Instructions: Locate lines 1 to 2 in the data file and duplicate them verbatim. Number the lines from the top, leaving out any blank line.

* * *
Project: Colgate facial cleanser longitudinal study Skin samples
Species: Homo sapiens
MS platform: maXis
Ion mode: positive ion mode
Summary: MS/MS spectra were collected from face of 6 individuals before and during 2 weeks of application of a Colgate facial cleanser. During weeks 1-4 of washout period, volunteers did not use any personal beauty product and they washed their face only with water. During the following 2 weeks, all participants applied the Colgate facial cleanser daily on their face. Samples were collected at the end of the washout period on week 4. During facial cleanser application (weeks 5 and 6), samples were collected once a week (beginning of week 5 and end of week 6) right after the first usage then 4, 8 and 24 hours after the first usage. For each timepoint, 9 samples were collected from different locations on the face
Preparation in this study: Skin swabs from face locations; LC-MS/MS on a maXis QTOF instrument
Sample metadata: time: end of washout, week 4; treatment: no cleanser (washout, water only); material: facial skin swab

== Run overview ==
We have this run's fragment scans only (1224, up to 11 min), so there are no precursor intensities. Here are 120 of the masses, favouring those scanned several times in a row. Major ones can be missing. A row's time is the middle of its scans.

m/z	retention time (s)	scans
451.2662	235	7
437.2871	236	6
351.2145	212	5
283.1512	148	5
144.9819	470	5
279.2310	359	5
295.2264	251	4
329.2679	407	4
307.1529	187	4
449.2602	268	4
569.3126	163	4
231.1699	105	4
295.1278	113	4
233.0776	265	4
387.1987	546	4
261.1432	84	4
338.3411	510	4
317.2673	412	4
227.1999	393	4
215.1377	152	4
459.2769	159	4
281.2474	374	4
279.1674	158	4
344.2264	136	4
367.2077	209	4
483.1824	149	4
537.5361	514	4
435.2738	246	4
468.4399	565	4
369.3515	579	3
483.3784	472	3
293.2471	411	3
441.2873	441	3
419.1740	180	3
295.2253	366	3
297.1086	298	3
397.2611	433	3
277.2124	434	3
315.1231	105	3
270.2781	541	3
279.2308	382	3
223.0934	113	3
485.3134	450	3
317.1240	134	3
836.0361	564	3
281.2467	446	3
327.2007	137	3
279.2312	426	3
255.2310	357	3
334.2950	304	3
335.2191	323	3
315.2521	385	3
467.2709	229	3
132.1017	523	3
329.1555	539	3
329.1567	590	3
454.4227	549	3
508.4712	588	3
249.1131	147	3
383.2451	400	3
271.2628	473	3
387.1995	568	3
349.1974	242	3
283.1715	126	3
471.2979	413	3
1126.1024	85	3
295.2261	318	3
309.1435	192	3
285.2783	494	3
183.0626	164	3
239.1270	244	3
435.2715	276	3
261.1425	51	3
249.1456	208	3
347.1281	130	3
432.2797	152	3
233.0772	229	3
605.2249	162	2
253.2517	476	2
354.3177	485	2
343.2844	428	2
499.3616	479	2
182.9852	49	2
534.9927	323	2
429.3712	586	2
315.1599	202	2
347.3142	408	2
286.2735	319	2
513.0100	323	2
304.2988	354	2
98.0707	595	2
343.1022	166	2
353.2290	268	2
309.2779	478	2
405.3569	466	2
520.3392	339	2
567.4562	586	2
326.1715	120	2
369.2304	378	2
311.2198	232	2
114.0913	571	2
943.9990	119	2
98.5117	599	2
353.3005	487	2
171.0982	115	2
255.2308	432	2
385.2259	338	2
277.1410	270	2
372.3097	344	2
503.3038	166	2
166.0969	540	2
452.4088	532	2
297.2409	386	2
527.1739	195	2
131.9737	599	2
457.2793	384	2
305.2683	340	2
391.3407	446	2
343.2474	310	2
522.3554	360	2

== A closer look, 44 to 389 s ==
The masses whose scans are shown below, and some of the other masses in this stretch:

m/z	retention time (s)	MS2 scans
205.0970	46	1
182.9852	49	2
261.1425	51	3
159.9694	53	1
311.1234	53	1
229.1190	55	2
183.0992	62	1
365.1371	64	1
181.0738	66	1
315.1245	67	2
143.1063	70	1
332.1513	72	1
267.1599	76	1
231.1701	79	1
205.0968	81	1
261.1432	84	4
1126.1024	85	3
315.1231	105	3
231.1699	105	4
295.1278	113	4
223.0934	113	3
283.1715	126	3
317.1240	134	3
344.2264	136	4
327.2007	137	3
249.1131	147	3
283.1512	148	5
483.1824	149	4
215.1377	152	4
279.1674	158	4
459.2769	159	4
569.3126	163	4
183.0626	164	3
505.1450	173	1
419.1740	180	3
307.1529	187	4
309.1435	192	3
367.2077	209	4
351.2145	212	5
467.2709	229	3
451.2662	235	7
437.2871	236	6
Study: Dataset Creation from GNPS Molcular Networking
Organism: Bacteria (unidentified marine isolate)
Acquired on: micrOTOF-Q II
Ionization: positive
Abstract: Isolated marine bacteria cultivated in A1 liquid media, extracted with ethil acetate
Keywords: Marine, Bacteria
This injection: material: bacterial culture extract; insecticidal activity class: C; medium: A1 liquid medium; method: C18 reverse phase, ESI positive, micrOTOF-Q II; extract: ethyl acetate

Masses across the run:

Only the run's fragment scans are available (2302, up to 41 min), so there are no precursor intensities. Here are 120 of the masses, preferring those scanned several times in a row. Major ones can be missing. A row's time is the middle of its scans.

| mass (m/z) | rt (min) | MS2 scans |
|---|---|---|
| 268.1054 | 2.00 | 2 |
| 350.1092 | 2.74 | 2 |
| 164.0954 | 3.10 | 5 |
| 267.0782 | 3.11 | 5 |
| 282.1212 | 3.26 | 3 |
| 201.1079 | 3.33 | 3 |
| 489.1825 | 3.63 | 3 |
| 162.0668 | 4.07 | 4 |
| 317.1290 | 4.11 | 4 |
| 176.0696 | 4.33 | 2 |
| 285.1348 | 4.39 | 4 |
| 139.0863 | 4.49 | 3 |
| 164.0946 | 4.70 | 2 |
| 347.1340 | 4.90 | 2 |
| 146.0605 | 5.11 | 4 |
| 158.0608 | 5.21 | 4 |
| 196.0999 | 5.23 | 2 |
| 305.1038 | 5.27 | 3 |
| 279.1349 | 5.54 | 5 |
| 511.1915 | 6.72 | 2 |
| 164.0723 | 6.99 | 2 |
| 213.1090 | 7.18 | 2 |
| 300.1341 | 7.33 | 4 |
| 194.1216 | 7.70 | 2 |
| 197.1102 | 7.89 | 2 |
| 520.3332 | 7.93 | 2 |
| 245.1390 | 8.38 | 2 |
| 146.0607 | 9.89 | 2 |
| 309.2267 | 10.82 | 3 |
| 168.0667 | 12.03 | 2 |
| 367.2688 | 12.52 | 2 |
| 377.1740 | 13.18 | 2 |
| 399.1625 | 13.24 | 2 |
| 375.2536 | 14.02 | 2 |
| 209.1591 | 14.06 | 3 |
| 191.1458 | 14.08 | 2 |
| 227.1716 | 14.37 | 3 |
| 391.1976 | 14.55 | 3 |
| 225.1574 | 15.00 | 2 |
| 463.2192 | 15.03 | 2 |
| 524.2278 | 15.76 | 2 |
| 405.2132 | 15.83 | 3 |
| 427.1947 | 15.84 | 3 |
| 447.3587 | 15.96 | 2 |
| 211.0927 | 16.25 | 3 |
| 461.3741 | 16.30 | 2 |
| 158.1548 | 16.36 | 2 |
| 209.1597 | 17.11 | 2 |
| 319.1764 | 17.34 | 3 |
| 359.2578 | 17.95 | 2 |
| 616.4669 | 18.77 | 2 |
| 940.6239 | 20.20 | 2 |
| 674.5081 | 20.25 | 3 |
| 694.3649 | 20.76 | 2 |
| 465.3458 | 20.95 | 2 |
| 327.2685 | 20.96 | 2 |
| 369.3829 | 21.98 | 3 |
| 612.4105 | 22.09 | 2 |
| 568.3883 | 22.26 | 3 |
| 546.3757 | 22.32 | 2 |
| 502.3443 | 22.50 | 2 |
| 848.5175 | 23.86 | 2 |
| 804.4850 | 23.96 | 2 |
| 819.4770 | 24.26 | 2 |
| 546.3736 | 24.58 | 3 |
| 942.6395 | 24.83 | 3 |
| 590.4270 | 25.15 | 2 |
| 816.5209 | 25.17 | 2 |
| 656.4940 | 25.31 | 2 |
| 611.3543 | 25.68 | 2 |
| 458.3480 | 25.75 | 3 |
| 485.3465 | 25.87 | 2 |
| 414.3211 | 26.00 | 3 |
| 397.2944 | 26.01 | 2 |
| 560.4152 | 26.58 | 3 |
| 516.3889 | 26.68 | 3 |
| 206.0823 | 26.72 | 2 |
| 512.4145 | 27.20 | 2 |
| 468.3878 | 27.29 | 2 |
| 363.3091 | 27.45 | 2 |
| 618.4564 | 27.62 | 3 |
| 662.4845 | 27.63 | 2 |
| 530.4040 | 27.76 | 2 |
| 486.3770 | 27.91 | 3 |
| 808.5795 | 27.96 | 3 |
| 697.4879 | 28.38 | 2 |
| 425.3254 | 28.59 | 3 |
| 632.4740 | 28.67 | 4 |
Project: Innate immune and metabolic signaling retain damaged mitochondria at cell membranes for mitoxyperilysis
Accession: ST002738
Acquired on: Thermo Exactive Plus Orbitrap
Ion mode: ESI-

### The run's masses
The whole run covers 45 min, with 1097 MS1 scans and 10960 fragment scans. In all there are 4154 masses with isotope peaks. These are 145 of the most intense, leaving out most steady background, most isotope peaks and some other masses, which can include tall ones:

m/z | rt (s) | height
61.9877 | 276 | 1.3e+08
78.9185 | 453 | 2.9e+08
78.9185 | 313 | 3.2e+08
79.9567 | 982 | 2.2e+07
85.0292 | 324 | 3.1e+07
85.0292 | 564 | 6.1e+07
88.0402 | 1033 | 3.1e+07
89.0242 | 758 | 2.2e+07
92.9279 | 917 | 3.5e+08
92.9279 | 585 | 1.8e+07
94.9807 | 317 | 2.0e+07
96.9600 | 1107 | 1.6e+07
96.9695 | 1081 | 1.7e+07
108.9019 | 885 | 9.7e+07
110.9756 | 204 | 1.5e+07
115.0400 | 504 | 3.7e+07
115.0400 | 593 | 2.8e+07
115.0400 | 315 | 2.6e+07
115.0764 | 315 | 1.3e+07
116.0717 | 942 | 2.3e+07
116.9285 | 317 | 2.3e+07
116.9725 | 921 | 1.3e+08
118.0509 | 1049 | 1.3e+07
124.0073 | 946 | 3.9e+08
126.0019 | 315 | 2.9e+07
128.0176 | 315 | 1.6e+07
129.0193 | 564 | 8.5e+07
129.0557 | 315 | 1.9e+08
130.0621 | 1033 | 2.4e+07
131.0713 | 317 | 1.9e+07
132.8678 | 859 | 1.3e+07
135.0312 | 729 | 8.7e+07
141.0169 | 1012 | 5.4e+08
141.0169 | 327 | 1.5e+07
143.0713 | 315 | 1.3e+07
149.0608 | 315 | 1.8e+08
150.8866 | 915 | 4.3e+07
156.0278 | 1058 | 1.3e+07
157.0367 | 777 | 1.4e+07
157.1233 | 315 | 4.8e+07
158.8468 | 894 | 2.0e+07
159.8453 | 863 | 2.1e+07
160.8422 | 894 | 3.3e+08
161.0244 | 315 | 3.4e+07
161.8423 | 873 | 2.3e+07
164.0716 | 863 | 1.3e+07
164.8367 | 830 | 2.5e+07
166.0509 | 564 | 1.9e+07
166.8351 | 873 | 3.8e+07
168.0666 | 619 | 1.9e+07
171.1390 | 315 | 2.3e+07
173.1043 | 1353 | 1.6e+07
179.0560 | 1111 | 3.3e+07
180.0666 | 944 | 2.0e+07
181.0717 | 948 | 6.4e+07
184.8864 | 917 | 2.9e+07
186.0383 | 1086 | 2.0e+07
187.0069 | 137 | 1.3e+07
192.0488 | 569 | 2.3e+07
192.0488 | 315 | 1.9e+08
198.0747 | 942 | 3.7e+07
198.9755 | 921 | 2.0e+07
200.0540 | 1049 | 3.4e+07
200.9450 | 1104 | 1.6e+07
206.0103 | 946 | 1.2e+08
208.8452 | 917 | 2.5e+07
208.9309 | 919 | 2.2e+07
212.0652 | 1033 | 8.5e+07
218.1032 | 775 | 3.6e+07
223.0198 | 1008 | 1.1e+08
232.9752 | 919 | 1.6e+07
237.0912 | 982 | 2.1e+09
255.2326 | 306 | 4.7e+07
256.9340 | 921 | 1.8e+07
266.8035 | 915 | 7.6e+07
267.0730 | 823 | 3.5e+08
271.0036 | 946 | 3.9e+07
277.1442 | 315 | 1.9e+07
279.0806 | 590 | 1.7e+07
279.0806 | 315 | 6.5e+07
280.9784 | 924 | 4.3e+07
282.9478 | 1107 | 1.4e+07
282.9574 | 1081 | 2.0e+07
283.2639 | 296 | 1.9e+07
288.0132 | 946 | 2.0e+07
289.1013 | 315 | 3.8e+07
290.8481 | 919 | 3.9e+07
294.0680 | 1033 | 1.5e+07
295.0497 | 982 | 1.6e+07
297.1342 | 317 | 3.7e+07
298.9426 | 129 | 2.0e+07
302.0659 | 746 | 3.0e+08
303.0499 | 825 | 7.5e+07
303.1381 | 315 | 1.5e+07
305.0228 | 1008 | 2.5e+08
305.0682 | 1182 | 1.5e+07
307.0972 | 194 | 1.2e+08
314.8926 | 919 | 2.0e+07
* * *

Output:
Project: Colgate facial cleanser longitudinal study Skin samples
Species: Homo sapiens